Conversely, in the anthropocentric paradigm, the natural environment is perceived though its instrumental function to the human being or the organization. The main vehicle is “environmental management”, concerned with “searching for better means to engineer and control nature for instrumental purposes” (Purser et al., 1995: 1078). It is in line with libertarian views of corporations, that state that “the social responsibility of business is to increase its profits” (Friedman, 1970: 32) and that the voluntary endeavor for the social good is fundamentally subversive and wrong (Smith, 1776; Friedman, 1970).
Gladwin and colleagues have argued that neither ecocentrism nor anthropocentrism provide the practical basis to achieve sustainable development, and that only a pragmatic “sustaincentric paradigm” is able to harness the theoretical underpinnings for this immensely complex social objective (Gladwin et al., 1995). In the sustaincentric paradigm, humans are “neither totally disengaged from, nor totally immersed in the rest of nature” (Gladwin et al., 1995: 890), and the relationship between humans and nature is guided by both moral and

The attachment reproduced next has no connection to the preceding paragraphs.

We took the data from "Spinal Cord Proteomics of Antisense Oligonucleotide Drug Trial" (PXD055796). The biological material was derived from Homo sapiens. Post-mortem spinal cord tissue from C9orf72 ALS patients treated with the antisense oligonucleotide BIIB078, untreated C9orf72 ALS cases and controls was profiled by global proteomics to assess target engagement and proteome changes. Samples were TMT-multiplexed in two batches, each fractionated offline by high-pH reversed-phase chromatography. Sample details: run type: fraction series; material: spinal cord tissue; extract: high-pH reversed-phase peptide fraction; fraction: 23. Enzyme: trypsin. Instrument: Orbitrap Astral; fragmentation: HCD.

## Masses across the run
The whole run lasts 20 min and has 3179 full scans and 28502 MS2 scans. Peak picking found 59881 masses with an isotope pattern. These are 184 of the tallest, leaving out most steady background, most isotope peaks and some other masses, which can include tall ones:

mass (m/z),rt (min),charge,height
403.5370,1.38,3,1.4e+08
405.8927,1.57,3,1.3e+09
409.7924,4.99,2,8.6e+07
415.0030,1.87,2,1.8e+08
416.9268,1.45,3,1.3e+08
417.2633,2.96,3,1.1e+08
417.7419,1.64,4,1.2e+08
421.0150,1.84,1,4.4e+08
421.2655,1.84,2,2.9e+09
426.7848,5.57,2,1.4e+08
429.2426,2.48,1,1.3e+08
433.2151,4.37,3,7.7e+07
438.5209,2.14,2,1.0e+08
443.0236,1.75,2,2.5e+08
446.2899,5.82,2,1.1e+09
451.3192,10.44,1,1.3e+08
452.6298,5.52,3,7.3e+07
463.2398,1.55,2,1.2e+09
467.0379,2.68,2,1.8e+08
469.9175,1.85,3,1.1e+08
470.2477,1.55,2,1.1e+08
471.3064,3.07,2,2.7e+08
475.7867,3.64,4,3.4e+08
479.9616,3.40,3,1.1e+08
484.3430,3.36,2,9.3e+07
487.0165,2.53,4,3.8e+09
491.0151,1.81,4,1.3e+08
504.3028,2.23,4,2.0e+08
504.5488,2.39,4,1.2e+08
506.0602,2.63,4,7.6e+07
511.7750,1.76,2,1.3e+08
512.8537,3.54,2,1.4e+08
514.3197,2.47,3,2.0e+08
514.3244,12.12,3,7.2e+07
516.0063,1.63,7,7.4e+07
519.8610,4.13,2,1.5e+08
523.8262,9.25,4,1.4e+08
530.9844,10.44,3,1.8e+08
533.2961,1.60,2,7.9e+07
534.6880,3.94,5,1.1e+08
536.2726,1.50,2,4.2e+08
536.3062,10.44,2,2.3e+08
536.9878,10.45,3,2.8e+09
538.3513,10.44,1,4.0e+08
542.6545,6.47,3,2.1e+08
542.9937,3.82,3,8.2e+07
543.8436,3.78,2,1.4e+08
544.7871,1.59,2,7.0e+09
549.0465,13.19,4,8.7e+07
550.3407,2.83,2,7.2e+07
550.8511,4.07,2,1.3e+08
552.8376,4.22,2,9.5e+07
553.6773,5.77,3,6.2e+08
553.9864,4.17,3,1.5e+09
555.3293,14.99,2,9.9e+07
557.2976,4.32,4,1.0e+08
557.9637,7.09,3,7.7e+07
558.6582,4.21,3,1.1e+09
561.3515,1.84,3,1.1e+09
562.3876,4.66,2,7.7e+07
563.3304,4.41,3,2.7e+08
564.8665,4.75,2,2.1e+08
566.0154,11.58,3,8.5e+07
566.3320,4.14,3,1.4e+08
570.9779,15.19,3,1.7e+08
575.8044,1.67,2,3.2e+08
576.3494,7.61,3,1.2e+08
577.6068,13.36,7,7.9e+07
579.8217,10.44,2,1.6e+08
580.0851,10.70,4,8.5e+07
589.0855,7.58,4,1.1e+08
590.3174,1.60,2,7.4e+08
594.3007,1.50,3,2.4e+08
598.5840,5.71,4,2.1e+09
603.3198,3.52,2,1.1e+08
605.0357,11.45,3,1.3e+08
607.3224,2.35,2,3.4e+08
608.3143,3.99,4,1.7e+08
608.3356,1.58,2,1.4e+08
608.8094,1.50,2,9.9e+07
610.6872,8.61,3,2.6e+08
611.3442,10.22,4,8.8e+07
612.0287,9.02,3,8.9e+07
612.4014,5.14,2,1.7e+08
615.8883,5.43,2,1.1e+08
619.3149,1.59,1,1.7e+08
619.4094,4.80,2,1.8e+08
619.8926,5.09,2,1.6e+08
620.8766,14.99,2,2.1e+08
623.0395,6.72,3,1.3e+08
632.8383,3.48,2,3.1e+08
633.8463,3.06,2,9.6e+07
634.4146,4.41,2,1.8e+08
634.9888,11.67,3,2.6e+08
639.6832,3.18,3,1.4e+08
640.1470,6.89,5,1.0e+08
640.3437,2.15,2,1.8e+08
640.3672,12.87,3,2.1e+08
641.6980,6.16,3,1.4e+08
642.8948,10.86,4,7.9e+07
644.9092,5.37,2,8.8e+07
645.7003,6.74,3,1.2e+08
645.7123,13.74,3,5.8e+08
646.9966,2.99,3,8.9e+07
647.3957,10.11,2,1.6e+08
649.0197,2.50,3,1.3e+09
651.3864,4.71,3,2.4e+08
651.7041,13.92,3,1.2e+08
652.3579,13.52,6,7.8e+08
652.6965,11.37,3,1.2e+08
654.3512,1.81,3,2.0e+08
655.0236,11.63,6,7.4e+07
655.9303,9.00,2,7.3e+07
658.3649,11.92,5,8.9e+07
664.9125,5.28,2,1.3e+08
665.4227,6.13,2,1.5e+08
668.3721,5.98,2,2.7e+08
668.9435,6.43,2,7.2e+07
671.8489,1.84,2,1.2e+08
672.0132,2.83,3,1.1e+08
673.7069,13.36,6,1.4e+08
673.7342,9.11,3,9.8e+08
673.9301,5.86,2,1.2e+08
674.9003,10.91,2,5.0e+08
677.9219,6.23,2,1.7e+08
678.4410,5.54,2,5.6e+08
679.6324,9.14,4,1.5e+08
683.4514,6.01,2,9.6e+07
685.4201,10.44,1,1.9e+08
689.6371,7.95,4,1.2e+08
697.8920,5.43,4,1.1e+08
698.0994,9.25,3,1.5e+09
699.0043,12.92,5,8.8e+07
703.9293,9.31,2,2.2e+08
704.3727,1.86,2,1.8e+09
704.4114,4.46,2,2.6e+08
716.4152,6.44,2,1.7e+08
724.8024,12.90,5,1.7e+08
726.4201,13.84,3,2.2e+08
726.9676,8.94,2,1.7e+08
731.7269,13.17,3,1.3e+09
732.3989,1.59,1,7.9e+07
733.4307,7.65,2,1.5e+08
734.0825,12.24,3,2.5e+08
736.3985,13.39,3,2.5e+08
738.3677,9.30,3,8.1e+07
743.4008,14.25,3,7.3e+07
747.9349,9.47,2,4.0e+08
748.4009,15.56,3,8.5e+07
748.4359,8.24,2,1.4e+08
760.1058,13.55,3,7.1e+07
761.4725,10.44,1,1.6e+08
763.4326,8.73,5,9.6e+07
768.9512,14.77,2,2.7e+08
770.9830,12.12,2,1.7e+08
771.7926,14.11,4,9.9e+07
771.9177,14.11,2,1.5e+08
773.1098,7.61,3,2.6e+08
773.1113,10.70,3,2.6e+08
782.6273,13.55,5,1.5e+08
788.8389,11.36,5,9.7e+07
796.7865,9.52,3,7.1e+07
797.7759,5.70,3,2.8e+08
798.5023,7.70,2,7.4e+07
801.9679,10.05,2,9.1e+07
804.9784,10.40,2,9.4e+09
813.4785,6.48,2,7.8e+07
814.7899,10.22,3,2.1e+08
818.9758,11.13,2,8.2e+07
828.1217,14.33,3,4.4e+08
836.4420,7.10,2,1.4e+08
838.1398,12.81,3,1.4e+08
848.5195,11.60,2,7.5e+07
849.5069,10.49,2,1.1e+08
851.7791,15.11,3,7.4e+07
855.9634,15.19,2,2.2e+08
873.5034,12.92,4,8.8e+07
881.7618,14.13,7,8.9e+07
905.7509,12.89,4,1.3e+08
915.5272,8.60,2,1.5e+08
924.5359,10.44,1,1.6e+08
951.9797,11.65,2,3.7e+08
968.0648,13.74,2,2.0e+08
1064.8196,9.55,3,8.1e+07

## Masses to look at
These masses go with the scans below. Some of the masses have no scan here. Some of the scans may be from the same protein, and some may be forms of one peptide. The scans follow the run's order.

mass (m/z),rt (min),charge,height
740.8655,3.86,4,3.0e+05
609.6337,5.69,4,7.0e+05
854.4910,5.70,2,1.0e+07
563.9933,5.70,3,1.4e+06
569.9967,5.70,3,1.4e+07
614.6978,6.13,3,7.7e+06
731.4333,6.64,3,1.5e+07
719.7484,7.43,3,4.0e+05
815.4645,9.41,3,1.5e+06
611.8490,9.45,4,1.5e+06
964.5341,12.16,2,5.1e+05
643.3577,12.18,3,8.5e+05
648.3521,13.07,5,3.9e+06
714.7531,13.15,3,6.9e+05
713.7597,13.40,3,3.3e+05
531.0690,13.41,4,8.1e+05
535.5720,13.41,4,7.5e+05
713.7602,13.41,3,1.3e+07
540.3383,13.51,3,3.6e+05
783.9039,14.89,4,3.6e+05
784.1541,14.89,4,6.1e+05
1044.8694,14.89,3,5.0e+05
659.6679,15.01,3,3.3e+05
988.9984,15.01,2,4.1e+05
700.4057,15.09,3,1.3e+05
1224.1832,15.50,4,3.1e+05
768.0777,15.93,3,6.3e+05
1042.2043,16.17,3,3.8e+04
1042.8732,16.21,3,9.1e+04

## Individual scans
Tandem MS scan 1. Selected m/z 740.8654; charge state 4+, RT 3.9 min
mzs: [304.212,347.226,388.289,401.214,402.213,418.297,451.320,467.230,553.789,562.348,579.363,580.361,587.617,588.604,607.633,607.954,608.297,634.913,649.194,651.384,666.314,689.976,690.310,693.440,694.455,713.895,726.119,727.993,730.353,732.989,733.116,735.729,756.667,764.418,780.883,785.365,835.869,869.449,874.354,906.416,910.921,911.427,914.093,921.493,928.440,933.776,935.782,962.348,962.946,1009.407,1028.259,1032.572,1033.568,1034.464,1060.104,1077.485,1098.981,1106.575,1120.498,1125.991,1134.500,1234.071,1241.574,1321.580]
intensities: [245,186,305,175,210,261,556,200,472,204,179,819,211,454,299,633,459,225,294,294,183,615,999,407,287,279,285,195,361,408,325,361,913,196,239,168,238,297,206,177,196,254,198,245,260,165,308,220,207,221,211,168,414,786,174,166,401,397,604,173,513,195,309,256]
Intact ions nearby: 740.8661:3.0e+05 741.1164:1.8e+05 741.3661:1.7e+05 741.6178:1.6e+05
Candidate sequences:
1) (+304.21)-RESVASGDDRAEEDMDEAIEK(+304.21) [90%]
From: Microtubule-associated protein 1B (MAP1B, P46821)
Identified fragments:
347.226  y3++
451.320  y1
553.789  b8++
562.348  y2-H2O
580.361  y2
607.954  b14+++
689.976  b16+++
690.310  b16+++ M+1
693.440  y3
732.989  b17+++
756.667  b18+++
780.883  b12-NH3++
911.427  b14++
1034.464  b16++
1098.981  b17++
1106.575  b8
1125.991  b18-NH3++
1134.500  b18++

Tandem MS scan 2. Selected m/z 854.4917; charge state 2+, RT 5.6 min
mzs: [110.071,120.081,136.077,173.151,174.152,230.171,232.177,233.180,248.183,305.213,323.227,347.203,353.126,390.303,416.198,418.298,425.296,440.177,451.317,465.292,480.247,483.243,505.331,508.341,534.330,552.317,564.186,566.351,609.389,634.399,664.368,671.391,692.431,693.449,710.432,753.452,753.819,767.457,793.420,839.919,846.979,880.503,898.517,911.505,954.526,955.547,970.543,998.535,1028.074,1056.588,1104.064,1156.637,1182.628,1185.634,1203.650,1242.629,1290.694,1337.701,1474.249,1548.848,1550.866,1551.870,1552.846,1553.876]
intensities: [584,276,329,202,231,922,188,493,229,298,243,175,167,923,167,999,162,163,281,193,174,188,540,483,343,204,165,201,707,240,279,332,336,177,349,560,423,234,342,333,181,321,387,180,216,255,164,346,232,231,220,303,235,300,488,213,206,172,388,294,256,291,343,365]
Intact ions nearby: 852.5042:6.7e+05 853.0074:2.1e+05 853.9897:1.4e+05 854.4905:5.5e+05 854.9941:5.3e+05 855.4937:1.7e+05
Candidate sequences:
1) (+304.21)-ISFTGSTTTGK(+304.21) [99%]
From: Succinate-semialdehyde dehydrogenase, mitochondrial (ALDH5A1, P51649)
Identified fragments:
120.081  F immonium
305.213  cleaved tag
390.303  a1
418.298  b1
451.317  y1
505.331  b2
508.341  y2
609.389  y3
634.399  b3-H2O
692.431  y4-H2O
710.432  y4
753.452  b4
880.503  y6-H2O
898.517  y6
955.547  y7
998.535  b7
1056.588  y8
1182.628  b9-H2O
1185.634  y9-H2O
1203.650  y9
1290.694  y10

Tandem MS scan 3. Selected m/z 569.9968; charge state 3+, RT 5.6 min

instrumental principles. The basic premise is that a prosperous economy depends on a healthy environment and vice versa, and that as a result, the role of humans towards nature is one of stewardship: we are responsible ourselves to uphold a state of nature that is able to support us.
Recently, Michael Porter and Mark Kramer expressed the core of this view in their paper on “Strategy & Society” (Porter & Kramer, 2006):
“Successful corporations need a healthy society. Education, health care, and equal opportunity are essential to a productive workforce. Safe products and working conditions not only attract customers but lower the internal costs of accidents.